When a patient is intubated, mechanical ventilation is often necessary. As the patient's condition improves, much of his care is directed toward "weaning" him from the mechanical ventilator. Generally, once the patient has demonstrated the ability to sustain unassisted breathing and maintain a patent airway, he can be extubated.
The professional's skills in assessing the patient's clinical status, implementing the weaning process and providing care during and after extubation are essential. Throughout the patient's care it is important to remember that the inability to ventilate can be a life-threatening as well as a frightening experience for the patient. In addition to physiologic problems, frustration, and depression may adversely affect the weaning process.
This program will define basic methods for weaning, discuss parameters that indicate a readiness for weaning, discuss the procedure for extubation, and identify potential complications associated with weaning and extubation.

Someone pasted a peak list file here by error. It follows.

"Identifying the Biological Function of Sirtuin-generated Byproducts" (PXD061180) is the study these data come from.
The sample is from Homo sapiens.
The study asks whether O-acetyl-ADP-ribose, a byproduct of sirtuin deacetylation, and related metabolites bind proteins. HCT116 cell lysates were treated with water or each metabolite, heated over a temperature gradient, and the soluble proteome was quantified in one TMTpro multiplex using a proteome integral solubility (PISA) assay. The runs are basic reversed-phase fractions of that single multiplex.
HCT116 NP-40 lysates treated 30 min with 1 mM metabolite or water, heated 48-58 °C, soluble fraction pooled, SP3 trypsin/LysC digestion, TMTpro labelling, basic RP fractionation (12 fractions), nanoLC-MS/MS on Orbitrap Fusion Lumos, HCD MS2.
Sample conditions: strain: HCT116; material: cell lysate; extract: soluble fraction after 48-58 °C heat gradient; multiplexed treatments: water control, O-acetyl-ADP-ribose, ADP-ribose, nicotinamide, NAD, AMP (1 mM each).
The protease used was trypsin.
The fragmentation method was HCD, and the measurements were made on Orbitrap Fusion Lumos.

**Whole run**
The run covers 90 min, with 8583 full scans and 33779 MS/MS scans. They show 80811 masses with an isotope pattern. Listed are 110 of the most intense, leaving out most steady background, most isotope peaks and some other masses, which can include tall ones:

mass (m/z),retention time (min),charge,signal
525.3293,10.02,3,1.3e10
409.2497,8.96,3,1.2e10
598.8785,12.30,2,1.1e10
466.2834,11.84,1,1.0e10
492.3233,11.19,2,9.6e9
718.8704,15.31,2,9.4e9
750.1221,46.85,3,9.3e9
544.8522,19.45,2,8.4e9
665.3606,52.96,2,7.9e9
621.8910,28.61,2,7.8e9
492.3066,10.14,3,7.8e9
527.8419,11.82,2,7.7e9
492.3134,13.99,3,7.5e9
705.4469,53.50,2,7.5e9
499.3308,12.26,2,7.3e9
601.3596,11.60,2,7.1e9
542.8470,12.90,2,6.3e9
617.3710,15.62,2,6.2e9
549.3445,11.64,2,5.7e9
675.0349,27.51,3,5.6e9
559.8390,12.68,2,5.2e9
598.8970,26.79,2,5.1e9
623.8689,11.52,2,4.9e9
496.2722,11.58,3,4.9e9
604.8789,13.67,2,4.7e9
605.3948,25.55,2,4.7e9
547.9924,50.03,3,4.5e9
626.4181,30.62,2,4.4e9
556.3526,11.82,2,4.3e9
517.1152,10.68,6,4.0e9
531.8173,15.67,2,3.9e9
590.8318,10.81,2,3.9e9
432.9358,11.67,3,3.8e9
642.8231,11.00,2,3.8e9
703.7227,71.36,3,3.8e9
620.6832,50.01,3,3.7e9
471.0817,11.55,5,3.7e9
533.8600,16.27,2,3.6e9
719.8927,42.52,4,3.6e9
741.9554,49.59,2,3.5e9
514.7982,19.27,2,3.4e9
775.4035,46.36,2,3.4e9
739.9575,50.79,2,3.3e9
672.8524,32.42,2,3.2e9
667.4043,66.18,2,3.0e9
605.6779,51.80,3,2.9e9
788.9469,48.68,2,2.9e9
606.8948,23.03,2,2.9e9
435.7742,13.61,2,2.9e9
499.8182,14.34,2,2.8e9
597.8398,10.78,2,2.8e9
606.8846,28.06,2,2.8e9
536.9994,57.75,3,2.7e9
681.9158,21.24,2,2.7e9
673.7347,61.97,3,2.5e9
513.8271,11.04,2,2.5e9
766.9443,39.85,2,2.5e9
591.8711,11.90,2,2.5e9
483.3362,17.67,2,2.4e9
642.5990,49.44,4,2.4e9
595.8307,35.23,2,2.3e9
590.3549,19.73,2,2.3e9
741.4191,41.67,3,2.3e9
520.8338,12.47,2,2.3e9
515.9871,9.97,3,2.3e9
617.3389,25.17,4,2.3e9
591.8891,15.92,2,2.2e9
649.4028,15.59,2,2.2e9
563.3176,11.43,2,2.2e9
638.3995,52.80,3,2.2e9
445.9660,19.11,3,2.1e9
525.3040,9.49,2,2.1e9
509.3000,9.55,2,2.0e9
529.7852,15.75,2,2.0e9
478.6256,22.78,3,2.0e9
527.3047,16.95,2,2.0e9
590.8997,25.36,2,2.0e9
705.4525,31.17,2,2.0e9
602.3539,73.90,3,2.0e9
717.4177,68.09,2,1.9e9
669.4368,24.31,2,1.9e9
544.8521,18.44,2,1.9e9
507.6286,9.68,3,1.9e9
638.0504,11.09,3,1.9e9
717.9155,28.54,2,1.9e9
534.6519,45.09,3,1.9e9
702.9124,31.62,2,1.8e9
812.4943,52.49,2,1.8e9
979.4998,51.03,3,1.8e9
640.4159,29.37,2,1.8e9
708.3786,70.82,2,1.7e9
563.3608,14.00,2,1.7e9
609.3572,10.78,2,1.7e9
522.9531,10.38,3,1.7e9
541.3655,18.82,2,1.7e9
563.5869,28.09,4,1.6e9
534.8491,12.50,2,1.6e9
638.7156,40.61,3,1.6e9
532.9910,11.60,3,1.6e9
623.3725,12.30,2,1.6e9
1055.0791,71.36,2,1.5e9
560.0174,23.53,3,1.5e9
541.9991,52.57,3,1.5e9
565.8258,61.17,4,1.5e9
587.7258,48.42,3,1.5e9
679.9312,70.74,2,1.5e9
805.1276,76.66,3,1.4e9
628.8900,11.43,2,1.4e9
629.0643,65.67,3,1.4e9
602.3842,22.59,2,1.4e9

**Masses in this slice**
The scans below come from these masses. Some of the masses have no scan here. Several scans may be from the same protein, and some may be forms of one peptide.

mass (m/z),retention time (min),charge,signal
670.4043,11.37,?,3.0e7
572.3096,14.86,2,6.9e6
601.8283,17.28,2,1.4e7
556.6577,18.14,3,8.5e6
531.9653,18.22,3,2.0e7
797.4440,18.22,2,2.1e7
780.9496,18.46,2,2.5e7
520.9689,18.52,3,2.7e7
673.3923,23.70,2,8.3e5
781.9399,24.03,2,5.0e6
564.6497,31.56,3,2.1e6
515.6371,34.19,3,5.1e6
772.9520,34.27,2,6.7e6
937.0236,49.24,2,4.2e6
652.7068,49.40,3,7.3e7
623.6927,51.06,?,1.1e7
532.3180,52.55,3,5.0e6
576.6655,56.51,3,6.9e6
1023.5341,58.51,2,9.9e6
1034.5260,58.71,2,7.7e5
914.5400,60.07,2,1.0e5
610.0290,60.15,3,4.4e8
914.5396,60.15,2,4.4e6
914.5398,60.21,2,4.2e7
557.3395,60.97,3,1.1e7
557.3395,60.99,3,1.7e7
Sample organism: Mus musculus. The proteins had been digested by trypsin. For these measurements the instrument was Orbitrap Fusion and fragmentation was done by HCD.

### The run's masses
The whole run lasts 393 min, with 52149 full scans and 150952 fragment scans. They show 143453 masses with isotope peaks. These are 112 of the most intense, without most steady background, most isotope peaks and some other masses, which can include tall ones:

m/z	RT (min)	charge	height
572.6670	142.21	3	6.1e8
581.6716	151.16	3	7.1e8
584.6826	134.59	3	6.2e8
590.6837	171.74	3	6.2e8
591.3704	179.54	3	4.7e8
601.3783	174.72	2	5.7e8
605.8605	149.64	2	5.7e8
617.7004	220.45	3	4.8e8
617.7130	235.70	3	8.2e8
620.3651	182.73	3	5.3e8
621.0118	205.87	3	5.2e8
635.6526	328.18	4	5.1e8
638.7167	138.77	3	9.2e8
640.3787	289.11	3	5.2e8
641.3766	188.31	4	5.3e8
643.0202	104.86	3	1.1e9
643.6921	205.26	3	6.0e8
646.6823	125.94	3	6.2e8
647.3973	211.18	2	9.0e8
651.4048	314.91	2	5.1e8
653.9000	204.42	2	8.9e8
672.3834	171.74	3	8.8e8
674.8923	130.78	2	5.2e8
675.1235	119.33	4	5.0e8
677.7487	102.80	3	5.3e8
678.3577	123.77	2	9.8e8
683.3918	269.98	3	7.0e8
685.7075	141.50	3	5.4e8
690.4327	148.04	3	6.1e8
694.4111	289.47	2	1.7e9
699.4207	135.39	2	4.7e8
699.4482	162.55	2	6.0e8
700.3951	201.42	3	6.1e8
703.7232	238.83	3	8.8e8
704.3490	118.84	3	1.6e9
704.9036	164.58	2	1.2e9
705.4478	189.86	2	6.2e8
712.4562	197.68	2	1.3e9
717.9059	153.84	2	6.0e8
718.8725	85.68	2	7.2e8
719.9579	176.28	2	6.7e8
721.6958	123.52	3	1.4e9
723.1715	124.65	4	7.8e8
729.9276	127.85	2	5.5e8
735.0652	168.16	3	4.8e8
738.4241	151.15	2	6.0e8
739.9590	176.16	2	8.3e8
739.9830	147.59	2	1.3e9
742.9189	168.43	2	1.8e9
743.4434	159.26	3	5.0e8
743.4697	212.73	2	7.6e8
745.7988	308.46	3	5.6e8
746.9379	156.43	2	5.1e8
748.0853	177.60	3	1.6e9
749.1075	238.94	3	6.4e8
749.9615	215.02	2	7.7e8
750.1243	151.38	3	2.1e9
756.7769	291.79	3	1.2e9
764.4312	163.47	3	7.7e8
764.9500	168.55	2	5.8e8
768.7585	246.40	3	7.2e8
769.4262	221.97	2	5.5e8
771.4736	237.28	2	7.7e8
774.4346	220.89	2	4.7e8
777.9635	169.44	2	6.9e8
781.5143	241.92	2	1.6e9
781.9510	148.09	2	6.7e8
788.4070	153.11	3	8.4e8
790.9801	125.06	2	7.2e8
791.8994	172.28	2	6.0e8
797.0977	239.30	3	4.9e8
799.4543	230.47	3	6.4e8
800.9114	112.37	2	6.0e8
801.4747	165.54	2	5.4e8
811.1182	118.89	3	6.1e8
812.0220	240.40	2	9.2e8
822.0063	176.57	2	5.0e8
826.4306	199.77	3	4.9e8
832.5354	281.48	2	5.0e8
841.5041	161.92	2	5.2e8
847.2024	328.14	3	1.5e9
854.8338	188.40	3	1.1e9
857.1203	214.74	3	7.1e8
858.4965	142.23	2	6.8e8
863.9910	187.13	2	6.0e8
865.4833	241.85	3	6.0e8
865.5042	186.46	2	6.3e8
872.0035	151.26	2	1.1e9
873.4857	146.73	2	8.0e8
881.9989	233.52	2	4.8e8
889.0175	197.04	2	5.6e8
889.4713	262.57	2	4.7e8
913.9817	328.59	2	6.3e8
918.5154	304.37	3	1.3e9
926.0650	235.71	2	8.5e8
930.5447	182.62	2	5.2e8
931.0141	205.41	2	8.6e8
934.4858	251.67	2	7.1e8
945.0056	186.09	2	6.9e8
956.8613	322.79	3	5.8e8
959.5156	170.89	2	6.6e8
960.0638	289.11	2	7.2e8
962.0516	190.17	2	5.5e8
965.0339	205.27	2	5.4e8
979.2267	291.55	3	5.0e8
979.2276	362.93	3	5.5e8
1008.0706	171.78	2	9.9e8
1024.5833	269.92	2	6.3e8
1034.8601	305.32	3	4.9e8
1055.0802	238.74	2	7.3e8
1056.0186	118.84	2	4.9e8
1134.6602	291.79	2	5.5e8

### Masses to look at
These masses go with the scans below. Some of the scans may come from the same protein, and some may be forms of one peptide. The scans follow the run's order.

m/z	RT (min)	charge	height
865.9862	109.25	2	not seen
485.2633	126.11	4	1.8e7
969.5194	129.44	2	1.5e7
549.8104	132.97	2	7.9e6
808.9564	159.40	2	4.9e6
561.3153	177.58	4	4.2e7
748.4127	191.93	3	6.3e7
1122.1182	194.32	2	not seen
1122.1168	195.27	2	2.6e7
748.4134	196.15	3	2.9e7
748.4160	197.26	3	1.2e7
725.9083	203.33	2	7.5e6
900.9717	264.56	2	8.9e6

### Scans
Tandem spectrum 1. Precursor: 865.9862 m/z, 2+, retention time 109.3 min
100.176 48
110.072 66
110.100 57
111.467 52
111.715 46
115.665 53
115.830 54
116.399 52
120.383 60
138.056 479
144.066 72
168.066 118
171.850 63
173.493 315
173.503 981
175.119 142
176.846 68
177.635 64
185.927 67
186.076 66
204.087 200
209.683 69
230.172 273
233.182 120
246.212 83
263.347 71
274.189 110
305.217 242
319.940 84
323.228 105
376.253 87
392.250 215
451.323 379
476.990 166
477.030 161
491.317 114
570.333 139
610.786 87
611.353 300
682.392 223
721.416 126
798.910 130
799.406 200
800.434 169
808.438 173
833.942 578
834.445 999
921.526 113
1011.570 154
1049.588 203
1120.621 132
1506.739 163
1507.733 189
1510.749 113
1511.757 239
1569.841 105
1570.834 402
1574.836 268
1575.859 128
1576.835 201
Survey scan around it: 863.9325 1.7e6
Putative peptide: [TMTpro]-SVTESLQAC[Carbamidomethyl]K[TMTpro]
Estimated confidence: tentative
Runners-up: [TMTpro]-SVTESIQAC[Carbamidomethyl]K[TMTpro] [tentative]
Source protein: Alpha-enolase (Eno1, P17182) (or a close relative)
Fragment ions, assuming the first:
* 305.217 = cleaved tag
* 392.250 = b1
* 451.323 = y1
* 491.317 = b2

To complete this course, you must do the following:
The material is organized around the following categories:
The purpose of this program is to provide nurses an understanding of the indications and procedures for weaning a patient off mechanical ventilation, and the possible complications.
After completing this course, the learner should be able to:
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